After our experiences of crossing Biscay, and from Portugal to the Canaries, we had decided that windvane steering would be a great help on crossing with shorthanded sailing necessary, particularly during the night. We invested in a Hydrovane self-steering system, which arrived in Tenerife, and after a day of battling with couriers, customs, etc. we had our 4 boxes ready to fit. Great instructions and a straightforward self-contained system meant it was relatively easy to fit in the comfort of a marina. With this fitted and the watermaker (Schenker – also fairly straightforward to install) working well we felt a couple of steps closer to being properly equipped for offshore sailing, and headed South again, towards the Cape Verdes.
A lovely couple of weeks cruising the Cape Verdes tested the systems on board for life away from the convenience of marinas and town quays. We had to generate all our own power and water and gaps started to show in the way the boat was set up. The capable little Fisher Panda 4 kva generator has been working away, but the charger installed is not powerful enough to charge the batteries without running the generator for many hours. It was also discovered that the snake’s nest of wires did not include any charging for the generator’s starter battery, so the old charger may be able to be used for this straight off the generator, while the main charger which runs off the generator and the shore power needs to be upgraded to a more powerful unit. The other issue we have had is the high rpm of the generator had rattled loose some of the wiring, so we replaced the spade connector a long buzz bar which will hopefully hold things tight for a while.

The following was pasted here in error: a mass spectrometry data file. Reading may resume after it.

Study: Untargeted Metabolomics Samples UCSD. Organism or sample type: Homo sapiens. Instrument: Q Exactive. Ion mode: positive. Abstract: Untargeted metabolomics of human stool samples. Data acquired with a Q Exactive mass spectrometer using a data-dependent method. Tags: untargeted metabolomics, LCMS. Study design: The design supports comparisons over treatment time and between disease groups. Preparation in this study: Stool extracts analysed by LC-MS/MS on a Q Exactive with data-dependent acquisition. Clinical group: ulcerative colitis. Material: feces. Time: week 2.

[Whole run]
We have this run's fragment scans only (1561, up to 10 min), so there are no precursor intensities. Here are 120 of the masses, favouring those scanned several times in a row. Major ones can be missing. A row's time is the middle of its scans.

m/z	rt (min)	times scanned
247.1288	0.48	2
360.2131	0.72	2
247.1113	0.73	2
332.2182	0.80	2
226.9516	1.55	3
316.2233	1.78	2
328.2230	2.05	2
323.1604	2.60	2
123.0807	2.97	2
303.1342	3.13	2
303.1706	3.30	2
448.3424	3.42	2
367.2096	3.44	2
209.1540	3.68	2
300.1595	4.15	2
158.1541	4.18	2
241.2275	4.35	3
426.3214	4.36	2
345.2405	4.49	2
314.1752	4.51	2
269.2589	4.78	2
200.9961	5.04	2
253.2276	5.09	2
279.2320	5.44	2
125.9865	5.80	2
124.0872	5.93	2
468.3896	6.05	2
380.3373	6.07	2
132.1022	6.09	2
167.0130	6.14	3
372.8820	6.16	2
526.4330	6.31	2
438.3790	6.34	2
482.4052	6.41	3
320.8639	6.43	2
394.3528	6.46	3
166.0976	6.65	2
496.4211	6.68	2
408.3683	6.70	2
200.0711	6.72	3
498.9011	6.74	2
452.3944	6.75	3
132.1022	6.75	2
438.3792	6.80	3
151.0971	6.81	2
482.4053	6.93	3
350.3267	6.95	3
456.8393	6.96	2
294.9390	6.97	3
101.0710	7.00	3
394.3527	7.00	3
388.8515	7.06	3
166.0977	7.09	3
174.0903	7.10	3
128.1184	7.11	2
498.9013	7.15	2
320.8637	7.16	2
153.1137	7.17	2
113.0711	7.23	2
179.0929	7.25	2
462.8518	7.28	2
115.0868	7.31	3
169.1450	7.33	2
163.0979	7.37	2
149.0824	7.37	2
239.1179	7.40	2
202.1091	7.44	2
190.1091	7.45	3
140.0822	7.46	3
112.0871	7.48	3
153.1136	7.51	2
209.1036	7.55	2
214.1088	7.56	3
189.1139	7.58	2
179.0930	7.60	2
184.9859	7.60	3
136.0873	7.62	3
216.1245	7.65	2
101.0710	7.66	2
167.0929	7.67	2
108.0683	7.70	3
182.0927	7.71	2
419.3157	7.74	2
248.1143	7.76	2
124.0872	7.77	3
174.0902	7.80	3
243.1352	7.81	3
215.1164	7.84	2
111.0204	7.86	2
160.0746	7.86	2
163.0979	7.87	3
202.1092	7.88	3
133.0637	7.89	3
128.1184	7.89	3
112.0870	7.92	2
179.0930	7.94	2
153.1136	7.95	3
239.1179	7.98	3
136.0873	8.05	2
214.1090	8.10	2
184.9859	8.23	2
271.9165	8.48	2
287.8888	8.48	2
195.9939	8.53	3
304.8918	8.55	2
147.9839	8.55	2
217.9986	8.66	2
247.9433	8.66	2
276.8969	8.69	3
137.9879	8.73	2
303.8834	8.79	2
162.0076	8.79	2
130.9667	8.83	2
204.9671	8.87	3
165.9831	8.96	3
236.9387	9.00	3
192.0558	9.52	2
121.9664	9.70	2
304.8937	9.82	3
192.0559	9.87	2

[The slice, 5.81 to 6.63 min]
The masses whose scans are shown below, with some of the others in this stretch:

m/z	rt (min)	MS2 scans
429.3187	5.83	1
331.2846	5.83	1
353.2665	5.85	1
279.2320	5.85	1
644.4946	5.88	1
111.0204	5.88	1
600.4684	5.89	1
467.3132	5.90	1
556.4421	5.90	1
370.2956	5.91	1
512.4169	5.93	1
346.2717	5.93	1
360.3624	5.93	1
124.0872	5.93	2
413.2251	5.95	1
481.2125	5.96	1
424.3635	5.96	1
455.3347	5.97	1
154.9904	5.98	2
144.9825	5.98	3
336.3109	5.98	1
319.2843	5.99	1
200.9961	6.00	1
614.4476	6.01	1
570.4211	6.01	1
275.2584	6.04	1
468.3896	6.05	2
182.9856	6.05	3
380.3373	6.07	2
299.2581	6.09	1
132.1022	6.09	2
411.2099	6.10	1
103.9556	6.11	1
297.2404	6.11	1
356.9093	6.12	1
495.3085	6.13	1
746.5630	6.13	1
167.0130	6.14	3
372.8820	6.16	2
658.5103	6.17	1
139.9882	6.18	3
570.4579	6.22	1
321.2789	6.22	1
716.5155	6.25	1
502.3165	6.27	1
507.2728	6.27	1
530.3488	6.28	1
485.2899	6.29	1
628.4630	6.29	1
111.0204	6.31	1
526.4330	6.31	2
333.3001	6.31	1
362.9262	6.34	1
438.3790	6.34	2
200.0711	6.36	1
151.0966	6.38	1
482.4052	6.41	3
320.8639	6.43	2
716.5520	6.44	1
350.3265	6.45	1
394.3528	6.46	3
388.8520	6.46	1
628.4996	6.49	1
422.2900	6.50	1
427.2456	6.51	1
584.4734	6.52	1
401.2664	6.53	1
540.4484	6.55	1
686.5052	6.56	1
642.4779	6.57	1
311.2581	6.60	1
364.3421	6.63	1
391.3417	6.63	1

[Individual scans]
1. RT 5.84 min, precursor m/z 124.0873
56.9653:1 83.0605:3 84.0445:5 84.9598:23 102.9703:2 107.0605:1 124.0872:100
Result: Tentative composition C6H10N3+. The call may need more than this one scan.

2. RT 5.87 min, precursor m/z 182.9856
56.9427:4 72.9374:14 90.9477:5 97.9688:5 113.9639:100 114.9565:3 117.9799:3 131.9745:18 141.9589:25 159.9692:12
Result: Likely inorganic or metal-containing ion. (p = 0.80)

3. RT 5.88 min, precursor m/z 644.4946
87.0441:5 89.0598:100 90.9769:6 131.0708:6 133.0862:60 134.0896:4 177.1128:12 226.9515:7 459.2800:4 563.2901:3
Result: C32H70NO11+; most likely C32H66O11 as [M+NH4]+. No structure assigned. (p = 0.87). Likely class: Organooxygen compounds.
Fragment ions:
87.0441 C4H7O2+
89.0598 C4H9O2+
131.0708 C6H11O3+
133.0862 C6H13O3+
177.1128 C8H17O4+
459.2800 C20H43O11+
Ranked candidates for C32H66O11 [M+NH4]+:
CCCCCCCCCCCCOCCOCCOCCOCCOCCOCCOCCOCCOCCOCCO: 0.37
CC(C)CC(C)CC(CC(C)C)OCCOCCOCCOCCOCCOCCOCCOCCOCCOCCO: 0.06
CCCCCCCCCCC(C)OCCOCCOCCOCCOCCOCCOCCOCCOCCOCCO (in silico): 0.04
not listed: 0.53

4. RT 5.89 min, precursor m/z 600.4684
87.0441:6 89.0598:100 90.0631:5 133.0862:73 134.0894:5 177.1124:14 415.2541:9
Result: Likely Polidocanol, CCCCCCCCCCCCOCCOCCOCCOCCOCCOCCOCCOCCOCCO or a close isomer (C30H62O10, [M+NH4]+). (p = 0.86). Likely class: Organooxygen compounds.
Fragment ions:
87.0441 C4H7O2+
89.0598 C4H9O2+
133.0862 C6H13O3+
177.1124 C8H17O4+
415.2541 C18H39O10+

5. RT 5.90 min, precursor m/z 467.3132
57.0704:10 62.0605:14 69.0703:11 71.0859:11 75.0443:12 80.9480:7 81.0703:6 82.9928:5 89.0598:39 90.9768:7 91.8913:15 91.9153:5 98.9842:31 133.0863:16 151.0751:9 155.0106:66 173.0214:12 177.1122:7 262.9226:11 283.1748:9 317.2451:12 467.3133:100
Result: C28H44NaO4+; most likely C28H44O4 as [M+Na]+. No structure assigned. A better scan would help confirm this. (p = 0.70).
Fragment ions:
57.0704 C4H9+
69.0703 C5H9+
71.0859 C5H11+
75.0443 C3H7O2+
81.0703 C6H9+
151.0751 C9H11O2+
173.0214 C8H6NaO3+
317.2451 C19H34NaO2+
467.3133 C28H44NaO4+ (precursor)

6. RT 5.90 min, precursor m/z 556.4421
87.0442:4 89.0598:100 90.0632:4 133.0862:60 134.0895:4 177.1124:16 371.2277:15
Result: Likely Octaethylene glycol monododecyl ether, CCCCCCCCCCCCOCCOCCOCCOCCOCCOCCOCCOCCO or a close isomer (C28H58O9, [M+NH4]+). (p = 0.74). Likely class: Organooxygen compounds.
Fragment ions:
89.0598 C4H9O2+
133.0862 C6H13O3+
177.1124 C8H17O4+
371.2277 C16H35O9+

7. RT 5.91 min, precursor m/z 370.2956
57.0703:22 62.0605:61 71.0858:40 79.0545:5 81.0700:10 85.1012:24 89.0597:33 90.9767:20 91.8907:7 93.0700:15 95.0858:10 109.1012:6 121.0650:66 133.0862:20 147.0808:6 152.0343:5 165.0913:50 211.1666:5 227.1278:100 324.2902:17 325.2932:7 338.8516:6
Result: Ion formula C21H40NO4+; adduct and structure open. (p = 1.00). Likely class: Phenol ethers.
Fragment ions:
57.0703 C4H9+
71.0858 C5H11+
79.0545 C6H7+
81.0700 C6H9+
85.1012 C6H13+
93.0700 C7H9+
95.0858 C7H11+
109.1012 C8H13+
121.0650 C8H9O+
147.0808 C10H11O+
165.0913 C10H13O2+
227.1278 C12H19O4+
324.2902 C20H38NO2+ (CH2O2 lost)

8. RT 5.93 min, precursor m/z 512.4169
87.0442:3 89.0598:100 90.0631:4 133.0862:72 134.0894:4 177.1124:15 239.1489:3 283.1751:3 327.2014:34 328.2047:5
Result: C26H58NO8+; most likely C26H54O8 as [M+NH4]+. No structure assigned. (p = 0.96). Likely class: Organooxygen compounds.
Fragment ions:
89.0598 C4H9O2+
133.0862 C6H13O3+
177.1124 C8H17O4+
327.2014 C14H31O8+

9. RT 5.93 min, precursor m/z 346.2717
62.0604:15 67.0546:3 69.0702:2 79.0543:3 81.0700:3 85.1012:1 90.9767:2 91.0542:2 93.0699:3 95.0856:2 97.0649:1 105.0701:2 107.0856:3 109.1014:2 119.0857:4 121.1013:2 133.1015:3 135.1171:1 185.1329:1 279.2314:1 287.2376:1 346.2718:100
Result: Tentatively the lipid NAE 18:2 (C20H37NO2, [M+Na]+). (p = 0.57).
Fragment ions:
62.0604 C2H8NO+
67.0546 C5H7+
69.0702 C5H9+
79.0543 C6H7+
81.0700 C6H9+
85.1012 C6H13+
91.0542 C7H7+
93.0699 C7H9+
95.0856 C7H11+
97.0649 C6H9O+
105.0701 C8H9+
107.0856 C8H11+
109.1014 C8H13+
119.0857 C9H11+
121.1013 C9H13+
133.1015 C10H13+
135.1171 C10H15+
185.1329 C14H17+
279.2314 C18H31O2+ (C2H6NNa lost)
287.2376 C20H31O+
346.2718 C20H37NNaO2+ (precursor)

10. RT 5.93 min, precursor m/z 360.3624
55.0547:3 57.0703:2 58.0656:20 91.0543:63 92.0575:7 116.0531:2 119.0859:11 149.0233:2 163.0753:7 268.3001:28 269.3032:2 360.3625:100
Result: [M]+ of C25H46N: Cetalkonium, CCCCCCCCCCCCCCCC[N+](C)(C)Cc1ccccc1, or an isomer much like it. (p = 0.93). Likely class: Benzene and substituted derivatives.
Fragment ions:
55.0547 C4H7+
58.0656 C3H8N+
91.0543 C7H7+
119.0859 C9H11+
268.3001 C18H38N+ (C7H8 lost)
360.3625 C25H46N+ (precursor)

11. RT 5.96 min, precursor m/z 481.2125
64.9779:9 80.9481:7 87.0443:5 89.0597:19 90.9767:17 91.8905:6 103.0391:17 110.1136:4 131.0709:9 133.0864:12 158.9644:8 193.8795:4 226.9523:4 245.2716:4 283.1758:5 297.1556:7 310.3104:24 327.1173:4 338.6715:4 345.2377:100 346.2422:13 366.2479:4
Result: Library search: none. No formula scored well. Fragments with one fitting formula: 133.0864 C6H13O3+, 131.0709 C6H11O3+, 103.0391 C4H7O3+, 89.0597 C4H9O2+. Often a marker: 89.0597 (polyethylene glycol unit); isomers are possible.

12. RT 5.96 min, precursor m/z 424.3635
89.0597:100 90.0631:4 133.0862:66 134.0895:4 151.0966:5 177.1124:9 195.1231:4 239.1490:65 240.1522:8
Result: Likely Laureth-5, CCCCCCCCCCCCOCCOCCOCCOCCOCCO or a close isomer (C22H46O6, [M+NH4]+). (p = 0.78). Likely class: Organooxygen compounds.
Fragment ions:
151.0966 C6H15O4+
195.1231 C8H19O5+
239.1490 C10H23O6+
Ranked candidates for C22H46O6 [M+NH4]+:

A very decrepit fridge compressor finally gave up the ghost here too, so we decided to get a new compressor and fridge plate delivered from Penguin Refrigeration in Havant. It took the package 3 days to get from Havant to Praia in the Cape Verdes, travelling via Belgium, Germany, Morocco and Senegal, but to get it from the customs compound to Blue Zulu (about 10 miles) was a much longer process!! The Frigoboat “plug and play” system slotted in very nicely and we had reliable refrigeration for the crossing fitted in about 4 hours.
We left from Mindelo in Sao Vincente, Cape Verdes, and arrived in Barbados 13 days later in good time for Christmas. The only problem encountered on the Atlantic Crossing was a worn out fuel return line in the generator which started rapidly filling up the clam shell casing with diesel a couple of days out from Barbados. And we ran out of fishing lures!!
So the Christmas list grows for our visit to the tax free chandleries of the Antilles….
….I wonder if Father Christmas can fit a solar panel in his sack ?